Excessive vessel speed and a “bank effect” contributed to the May 10th 2019 collision between LPG tanker Genesis River and barge 30015T in the Houston Ship Channel, the National Transportation Safety Board (NTSB) has found.
The 754ft tanker Genesis River collided with the 297ft tank barge in Upper Galveston Bay, Texas. The incident resulted in the release of 11,000 barrels of petrochemicals,
The collision breached two cargo tanks in the barge, spilling approximately 473,600 gallons of reformate, a gasoline blending stock. There were no injuries.
The pilot’s decision to transit the wide-beam, deep-draft Genesis River in “navigation full” mode at “sea speed” subjected the vessel to greater hydrodynamic forces than had it been traveling at slower manoeuvring speeds through the shallow and narrow lower Houston Ship Channel, the NTSB said in Marine Accident Report 21/01. These hydrodynamic forces are known as the bank effect, which was reported to have been a factor in the grounding of the Ever Given in the Suez Canal on March 23rd.
Sea speed is the maximum efficient speed of a vessel, but it is generally used in open oceans. This is because the propulsion engine mode required for this setting limits the ability to change speeds in an emergency. The manoeuvring limitations imposed by operating at sea speed prevented a rapid increase in engine speed when needed to improve rudder effectiveness. Transiting the channel at sea speed, investigators said, “left little margin for error and introduced unnecessary risk.”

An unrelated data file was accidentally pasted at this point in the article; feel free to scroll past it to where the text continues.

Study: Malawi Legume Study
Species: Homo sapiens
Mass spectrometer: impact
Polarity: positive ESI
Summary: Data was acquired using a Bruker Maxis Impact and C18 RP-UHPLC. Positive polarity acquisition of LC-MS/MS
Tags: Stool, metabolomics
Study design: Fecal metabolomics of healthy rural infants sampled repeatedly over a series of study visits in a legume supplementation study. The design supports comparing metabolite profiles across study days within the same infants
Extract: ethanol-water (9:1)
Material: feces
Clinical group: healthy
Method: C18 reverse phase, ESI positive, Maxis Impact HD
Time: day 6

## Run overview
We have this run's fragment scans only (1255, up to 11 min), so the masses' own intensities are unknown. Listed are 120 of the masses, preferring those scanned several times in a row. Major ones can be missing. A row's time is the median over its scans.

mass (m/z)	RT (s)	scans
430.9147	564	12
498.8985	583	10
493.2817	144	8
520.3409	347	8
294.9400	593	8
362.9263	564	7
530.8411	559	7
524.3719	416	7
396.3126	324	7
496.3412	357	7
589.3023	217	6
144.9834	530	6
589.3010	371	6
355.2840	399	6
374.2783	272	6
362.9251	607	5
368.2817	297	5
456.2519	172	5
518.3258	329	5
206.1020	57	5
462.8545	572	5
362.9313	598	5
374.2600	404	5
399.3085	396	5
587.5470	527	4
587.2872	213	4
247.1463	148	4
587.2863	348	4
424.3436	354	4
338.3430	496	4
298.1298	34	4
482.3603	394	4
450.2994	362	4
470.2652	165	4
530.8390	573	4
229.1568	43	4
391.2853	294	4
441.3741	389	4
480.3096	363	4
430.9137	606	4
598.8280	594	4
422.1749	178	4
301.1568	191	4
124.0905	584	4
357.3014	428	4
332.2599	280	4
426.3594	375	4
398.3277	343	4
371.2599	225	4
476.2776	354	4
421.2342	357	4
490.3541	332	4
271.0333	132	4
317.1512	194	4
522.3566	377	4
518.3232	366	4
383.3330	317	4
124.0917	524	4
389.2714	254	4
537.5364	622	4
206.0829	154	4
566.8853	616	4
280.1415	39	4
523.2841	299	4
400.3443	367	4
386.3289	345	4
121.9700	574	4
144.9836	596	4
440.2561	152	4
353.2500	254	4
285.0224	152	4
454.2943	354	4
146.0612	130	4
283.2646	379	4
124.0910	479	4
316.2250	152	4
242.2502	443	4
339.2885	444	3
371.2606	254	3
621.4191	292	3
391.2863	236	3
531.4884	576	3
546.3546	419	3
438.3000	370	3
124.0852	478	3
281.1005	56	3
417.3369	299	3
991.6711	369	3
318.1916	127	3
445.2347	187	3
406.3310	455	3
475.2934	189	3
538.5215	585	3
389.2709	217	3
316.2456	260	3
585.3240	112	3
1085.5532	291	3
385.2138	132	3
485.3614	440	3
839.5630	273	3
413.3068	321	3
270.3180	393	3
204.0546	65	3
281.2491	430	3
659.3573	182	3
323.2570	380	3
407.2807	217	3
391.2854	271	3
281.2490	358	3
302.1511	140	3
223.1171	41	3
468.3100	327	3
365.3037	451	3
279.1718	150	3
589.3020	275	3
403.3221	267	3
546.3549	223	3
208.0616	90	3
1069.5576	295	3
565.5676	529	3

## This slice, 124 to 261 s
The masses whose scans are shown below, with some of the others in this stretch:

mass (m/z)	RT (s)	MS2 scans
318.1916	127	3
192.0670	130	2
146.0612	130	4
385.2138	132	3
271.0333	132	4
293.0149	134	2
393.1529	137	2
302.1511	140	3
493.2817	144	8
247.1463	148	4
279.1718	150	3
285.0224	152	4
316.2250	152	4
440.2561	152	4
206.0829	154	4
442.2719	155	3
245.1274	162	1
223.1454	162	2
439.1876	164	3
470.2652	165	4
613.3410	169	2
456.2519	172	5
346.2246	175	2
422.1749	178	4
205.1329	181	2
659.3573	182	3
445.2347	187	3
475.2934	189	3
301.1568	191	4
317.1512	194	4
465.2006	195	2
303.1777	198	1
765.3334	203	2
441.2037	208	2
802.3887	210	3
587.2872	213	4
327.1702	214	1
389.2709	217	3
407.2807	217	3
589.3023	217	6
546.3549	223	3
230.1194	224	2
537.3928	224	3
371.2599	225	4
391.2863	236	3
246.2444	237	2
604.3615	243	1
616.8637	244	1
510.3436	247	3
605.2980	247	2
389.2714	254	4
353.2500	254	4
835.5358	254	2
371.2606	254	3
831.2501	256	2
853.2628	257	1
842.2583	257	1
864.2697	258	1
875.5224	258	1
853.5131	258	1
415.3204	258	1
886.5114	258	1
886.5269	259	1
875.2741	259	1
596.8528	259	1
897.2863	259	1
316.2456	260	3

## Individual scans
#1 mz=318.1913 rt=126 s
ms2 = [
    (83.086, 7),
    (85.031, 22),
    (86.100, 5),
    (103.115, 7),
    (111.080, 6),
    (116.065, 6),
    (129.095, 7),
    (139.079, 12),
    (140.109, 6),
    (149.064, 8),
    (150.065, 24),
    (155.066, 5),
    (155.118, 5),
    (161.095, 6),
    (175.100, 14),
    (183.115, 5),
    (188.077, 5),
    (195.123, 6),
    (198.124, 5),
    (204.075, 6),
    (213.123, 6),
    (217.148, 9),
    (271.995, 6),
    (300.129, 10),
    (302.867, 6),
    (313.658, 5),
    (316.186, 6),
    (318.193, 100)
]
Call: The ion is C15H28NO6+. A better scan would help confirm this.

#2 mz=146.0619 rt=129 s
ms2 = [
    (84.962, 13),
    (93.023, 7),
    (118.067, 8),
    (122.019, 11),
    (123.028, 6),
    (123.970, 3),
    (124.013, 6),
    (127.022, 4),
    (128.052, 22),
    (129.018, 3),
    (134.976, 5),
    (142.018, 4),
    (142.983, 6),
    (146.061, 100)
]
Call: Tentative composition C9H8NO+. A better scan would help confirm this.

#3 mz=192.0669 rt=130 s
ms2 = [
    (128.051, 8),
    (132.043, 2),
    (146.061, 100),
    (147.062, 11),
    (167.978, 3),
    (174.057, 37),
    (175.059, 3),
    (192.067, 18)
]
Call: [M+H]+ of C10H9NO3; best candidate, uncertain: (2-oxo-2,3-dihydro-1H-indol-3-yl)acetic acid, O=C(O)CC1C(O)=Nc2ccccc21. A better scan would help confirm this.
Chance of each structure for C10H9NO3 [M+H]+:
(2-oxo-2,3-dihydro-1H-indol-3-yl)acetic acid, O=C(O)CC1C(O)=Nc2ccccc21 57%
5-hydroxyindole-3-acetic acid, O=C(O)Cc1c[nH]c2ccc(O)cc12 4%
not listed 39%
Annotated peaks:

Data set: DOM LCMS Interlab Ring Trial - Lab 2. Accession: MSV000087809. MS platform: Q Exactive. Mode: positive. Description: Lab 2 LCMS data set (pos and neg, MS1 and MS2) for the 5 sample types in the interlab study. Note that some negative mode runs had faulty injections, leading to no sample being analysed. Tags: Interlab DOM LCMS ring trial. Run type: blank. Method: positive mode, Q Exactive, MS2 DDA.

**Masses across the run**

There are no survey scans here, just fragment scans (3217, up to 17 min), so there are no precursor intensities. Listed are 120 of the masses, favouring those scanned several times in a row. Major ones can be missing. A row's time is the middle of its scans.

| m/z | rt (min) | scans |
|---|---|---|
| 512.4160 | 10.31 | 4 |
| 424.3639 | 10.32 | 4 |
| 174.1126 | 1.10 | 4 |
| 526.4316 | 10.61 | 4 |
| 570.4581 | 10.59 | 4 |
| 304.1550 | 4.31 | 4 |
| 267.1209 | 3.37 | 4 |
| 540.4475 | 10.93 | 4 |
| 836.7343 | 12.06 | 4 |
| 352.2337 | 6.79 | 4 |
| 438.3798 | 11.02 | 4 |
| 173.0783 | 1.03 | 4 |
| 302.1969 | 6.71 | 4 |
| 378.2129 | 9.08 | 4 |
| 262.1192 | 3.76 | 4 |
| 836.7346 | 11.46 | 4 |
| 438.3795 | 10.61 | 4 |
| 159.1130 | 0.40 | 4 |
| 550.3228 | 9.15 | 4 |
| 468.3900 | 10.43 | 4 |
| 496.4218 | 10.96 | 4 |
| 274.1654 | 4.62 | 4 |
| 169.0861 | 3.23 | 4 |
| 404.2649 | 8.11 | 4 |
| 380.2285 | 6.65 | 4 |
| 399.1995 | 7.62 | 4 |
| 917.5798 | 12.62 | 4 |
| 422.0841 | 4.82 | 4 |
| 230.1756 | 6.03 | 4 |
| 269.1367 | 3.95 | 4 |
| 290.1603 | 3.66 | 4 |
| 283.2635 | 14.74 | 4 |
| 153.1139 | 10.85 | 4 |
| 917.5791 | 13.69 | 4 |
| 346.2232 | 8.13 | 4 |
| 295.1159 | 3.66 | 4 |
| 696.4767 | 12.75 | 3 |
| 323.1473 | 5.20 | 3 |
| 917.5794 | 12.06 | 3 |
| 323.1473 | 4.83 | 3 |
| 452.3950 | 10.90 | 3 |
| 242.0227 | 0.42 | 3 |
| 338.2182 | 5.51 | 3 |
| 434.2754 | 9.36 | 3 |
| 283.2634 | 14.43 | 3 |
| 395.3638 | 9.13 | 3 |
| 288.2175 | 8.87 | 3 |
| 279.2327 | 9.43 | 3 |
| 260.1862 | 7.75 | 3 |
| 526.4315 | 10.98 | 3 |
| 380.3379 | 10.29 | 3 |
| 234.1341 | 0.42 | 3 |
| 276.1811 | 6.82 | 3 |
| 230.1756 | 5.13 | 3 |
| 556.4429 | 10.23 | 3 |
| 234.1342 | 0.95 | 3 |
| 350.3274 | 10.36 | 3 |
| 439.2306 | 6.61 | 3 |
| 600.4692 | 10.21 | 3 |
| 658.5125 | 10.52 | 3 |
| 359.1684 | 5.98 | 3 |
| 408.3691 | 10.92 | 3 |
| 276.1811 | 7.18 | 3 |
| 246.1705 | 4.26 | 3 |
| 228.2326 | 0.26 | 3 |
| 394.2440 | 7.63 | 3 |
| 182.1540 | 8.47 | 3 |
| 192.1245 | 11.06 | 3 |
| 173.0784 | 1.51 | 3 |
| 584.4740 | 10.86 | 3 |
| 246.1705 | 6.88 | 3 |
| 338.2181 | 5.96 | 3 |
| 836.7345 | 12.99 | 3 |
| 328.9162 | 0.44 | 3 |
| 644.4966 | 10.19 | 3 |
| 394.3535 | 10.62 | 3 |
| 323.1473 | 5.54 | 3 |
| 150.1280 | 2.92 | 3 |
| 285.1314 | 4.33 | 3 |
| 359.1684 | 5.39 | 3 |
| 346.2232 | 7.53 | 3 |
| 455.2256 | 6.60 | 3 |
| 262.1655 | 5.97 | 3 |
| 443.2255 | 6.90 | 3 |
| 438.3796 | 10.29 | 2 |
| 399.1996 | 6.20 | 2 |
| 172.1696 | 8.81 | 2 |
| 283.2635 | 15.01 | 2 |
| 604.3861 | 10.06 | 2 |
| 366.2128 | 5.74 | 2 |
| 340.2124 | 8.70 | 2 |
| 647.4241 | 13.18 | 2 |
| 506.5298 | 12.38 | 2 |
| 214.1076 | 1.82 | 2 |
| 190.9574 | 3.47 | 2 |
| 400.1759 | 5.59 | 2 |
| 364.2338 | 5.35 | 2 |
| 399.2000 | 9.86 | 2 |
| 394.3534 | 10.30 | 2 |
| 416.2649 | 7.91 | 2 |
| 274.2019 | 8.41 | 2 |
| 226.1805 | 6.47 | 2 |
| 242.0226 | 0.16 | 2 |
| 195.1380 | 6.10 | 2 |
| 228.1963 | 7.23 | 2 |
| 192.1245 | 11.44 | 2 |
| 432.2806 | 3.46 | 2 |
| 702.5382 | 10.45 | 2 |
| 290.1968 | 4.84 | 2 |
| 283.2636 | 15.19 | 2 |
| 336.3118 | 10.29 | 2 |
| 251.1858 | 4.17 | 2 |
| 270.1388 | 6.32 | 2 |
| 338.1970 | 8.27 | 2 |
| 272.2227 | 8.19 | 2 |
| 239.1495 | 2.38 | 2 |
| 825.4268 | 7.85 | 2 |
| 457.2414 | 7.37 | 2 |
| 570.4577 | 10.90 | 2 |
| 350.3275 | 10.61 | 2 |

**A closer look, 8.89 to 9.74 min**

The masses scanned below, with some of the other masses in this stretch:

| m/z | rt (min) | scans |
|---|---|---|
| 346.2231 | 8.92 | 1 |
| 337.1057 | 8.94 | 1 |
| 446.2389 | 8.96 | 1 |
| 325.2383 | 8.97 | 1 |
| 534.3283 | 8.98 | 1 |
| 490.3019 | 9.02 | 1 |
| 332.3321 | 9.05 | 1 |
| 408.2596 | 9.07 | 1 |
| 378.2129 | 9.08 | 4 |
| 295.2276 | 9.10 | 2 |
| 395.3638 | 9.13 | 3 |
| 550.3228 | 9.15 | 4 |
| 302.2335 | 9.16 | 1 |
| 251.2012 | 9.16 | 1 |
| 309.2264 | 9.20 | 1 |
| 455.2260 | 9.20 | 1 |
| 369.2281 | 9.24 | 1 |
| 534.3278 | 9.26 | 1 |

“Operating at sea speed reduces the ability to manoeuvre out of a dangerous situation,” said NTSB Chairman Robert L Sumwalt. “This is especially true in the Houston Ship Channel, a challenging waterway with a long history of accidents.”
The NTSB issued three new recommendations to Houston Pilots.
It advised their members to avoid transiting large vessels at sea speed in the lower Houston Ship Channel, and to avoid any passing arrangements between large vessels in the northern and southern terminuses of the Bayport Flare. The NTSB also recommended that large vessels such as the Genesis River be sufficiently trimmed by the stern, in order to increase manoeuvring ability.
The collision occurred after the outbound Genesis River had passed an inbound ship of similar size at the southern end of the Bayport Flare. Immediately after passing the other ship, the Genesis River approached the channel’s west bank, then sheered to port, crossing over to the opposite side (east) of the channel where, in the barge lane ahead, was barge 30015T, one of two tank barges being pushed by the towing vessel Voyager.
The NTSB determined the probable cause of the collision was the hydrodynamic effects (the “bank effect”) resulting from two deep-draft vessels passing each other, and the Genesis River’s speed, which increased the hydrodynamic effects of the channel banks and reduced the pilot’s ability to regain control of the vessel.
The NTSB also reiterated two earlier recommendations made to the US Coast Guard in 2016. These urged the USCG to identify areas of increased vessel conflicts or accidents that could benefit from the use of special routing measures.
In 2017 the USCG replied to the recommendations by saying that it would implement a risk assessment program. The NTSB said that the USCG’s initial correspondence was the last it heard on the matter.